University doubles women studying computer science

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Durham University has doubled the number of female students studying computer science degrees in the space of a year. 45 women are starting undergraduate study in the subject at Durham this year, compared to just 22 women last year.

This rise is thanks in part to an initiative led by Professor Sue Black OBE, a Professor of Computer Science at Durham since 2018, to persuade more female A-level students to study computing at university.

The initiative involved working with the Women in Tech group at Durham University, and taking female students to events featuring prominent women involved in the technology sector. The initiative also pushed for half of the academics and students taking part in events to be female.

The computer science department at Durham launched a scholarship, named after Anne-Marie Imafidon MBE, Co-Founder of Stemettes, an organisation aimed at encouraging girls aged 5-22 to take up careers in science and technology. Imafidon is also a member of Durham University’s Computer Science Advisory Board.

The scholarship is available to at least one incoming female Durham University computer science student every academic year, who receives £2,000 per year to cover the cost of fees and living expenses, and any other purpose of the recipients choosing.

Professor Black’s efforts mean that female students make up 30% of Durham’s intake of computer science students this year, compared to the national average of 16%.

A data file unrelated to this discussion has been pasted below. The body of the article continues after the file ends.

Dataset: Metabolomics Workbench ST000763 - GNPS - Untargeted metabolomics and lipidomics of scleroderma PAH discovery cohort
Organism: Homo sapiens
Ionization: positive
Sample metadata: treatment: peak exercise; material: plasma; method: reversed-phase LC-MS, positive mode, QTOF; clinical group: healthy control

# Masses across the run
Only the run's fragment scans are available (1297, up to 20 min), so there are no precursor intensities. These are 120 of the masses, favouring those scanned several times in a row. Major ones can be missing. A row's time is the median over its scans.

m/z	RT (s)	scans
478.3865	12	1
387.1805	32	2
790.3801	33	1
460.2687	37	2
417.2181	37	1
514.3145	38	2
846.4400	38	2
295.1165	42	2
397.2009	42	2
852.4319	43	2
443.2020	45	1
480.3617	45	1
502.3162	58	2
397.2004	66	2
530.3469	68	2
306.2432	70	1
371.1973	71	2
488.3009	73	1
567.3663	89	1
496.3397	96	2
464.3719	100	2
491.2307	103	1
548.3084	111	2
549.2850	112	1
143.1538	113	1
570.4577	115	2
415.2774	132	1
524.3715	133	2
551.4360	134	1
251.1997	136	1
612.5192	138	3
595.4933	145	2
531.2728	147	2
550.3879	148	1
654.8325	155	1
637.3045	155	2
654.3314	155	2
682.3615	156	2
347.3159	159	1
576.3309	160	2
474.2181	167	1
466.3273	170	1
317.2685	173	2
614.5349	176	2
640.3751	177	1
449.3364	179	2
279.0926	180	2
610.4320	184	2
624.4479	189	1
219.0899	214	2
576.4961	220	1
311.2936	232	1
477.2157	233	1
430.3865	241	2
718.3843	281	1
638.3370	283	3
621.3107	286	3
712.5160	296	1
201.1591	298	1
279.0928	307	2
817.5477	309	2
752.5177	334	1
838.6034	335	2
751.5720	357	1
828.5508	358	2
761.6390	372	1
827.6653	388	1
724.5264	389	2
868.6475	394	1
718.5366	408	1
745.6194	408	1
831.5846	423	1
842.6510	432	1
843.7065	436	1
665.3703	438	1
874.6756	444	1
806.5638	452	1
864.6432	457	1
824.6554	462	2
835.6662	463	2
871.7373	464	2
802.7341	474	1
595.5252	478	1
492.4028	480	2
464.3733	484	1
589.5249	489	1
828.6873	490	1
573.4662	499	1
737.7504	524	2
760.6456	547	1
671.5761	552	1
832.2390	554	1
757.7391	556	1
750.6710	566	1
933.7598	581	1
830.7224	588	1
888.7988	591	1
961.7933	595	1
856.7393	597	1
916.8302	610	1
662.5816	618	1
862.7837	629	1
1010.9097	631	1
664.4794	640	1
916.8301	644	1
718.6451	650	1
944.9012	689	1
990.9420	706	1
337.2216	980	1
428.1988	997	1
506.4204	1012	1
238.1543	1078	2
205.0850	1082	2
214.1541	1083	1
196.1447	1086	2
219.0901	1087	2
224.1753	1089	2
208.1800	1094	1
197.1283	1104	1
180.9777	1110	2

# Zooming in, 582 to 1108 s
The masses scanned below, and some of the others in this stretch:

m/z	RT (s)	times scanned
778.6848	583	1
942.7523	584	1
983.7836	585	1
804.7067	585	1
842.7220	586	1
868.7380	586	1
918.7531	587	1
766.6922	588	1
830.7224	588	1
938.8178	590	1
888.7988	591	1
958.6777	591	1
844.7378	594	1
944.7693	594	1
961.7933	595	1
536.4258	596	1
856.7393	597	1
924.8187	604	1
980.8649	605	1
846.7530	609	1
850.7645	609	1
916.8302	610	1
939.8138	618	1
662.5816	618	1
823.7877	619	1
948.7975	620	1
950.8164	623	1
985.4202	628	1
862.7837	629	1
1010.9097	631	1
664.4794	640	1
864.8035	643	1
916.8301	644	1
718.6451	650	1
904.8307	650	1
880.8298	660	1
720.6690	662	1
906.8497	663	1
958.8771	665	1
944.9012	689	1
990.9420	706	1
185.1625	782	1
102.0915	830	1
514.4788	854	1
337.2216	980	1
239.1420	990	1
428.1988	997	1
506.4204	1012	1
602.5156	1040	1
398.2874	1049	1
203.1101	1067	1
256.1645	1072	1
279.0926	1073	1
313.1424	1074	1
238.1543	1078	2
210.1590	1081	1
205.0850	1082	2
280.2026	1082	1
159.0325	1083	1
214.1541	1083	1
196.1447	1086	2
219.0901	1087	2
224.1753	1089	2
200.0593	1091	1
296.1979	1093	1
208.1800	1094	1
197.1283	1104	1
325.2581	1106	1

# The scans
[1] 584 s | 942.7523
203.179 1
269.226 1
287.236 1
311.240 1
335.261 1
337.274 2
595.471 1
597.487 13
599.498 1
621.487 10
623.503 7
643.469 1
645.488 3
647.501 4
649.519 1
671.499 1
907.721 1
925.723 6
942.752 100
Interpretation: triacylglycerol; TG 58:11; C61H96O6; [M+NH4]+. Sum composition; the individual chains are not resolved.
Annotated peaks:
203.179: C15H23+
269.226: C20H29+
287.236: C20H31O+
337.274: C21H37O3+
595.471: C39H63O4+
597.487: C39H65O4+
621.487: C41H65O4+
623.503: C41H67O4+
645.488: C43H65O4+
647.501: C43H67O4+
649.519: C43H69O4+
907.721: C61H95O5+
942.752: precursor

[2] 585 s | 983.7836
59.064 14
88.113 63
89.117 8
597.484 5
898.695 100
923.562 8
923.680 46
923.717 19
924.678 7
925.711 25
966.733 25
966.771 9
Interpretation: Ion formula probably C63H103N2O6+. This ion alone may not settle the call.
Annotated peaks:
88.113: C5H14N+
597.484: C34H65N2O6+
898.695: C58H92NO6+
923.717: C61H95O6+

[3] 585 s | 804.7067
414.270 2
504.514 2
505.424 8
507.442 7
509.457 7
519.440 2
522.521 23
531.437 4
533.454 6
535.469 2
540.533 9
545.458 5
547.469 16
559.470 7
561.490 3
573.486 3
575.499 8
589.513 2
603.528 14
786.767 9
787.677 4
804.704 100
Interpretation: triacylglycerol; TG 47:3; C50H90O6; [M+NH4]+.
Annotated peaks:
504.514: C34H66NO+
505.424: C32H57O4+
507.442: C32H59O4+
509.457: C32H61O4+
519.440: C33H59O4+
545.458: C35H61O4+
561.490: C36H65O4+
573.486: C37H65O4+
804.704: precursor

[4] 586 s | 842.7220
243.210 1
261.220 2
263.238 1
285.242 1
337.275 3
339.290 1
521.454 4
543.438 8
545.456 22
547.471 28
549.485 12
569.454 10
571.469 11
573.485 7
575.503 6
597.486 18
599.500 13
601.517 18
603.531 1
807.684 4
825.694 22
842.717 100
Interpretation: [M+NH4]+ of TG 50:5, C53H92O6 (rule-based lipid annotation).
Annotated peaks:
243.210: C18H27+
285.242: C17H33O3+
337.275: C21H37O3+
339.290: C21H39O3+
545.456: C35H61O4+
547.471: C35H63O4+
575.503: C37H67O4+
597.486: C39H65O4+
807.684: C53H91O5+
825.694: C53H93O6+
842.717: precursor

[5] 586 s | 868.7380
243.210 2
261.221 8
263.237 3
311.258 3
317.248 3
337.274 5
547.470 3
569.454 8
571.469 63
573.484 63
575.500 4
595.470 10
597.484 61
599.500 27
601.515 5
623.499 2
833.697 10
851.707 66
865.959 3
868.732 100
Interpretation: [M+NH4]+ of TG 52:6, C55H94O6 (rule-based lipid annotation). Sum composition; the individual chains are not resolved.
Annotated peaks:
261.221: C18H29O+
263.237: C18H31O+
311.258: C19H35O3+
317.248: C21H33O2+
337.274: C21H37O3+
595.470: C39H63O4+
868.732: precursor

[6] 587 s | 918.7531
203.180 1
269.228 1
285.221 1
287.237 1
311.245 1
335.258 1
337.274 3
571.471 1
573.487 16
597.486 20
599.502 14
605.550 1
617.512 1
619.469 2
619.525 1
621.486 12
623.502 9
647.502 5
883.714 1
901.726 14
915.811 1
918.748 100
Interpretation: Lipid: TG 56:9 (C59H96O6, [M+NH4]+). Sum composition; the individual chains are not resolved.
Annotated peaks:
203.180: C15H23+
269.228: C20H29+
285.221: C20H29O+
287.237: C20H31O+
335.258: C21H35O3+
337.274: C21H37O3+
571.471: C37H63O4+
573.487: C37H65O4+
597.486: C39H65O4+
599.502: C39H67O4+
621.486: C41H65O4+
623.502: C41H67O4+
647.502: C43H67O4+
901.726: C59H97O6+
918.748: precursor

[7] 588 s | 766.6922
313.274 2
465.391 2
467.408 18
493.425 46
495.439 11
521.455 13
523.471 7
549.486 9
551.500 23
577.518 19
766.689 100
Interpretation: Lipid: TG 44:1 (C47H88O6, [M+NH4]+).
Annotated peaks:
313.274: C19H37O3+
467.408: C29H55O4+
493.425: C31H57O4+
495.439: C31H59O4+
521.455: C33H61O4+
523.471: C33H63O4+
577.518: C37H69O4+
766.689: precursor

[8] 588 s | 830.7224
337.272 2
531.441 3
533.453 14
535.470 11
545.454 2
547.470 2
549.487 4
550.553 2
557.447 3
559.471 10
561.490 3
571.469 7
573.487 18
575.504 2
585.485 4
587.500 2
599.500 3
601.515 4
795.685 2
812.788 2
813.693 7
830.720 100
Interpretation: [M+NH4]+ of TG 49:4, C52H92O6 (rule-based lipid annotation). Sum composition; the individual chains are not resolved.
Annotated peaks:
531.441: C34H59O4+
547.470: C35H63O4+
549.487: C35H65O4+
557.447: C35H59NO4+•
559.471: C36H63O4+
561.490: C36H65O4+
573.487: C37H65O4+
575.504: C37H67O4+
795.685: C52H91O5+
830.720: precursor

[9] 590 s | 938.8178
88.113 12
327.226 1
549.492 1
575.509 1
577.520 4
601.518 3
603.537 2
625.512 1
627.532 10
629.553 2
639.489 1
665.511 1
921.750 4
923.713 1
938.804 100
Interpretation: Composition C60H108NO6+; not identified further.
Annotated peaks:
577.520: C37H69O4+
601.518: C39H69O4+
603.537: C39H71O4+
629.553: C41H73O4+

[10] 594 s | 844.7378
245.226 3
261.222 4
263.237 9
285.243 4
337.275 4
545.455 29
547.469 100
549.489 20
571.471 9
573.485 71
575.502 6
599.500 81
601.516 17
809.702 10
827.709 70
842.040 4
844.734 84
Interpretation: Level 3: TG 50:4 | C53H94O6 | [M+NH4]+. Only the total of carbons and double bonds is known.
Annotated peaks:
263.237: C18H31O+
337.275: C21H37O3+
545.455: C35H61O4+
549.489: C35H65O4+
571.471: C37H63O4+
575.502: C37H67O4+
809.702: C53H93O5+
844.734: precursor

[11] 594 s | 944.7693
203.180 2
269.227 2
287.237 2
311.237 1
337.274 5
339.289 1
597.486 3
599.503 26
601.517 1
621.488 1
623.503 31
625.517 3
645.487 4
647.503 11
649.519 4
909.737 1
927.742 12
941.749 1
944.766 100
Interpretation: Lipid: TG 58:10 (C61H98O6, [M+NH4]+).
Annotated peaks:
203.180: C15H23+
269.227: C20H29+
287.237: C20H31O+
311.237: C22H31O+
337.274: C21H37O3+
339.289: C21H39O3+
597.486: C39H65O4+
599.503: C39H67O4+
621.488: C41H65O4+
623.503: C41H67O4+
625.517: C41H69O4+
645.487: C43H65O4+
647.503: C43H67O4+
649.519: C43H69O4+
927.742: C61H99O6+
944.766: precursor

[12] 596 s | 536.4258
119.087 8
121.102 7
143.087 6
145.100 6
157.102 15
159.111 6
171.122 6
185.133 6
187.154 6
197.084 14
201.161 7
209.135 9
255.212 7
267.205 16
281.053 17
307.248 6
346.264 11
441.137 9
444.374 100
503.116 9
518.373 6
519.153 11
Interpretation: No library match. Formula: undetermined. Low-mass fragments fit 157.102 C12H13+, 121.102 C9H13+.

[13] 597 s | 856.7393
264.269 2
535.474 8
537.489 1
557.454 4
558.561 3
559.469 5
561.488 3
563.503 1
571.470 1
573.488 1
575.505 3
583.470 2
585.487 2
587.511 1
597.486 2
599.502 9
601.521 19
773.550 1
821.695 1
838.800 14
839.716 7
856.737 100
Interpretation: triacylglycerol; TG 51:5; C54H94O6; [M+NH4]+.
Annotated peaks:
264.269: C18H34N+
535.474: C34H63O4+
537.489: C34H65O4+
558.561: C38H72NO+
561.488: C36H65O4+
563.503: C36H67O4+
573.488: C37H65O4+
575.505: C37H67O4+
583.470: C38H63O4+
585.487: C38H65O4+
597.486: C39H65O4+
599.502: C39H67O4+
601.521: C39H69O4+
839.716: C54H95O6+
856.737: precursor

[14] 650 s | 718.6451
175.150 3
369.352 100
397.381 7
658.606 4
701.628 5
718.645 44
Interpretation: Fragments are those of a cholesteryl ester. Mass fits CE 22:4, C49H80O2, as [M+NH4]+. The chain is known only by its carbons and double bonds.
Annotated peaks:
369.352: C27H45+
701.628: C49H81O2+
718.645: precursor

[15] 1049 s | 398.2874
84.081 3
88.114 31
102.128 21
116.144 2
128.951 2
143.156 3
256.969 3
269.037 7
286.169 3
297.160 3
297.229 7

This comes at a time when the number of students choosing to study computer science at GCSE level is declining. The proportion of female students choosing to study the subject remained low at 21% this year.

Women acounted for fewer than a quarter of total A-level entries

However, more female students are opting to study computing at A-level. This year, there was an increase of over 20% in the number of female students taking A-level Computing – but women still accounted for less than a quarter of total A-level entries.

Professor Sue Black told the BBC she believes this is down to the impact of technology and computing for school students, and emphasised that teachers should attempt to make the subject relevant to the lives of young people.

She said: “They’re walking around with computers every day because they’ve mainly got smartphones. And so the more we could link courses into what they’re doing on their phones, helping them to see that they could be creating rather than just using applications, the better.”

Information available on Durham University’s website, reported on by Palatinate, shows that in the 2019/20 academic year, 61% of science students were male, compared to the Arts and Humanities department, where 61% of students were female, and the Social Sciences and Health department, where 64% of students were female.

Professor Sue Black was a candidate in the 2020 election for Mayor of London for the Women’s Equality Party, but withdrew for health reasons.

Image: Ali Tollervey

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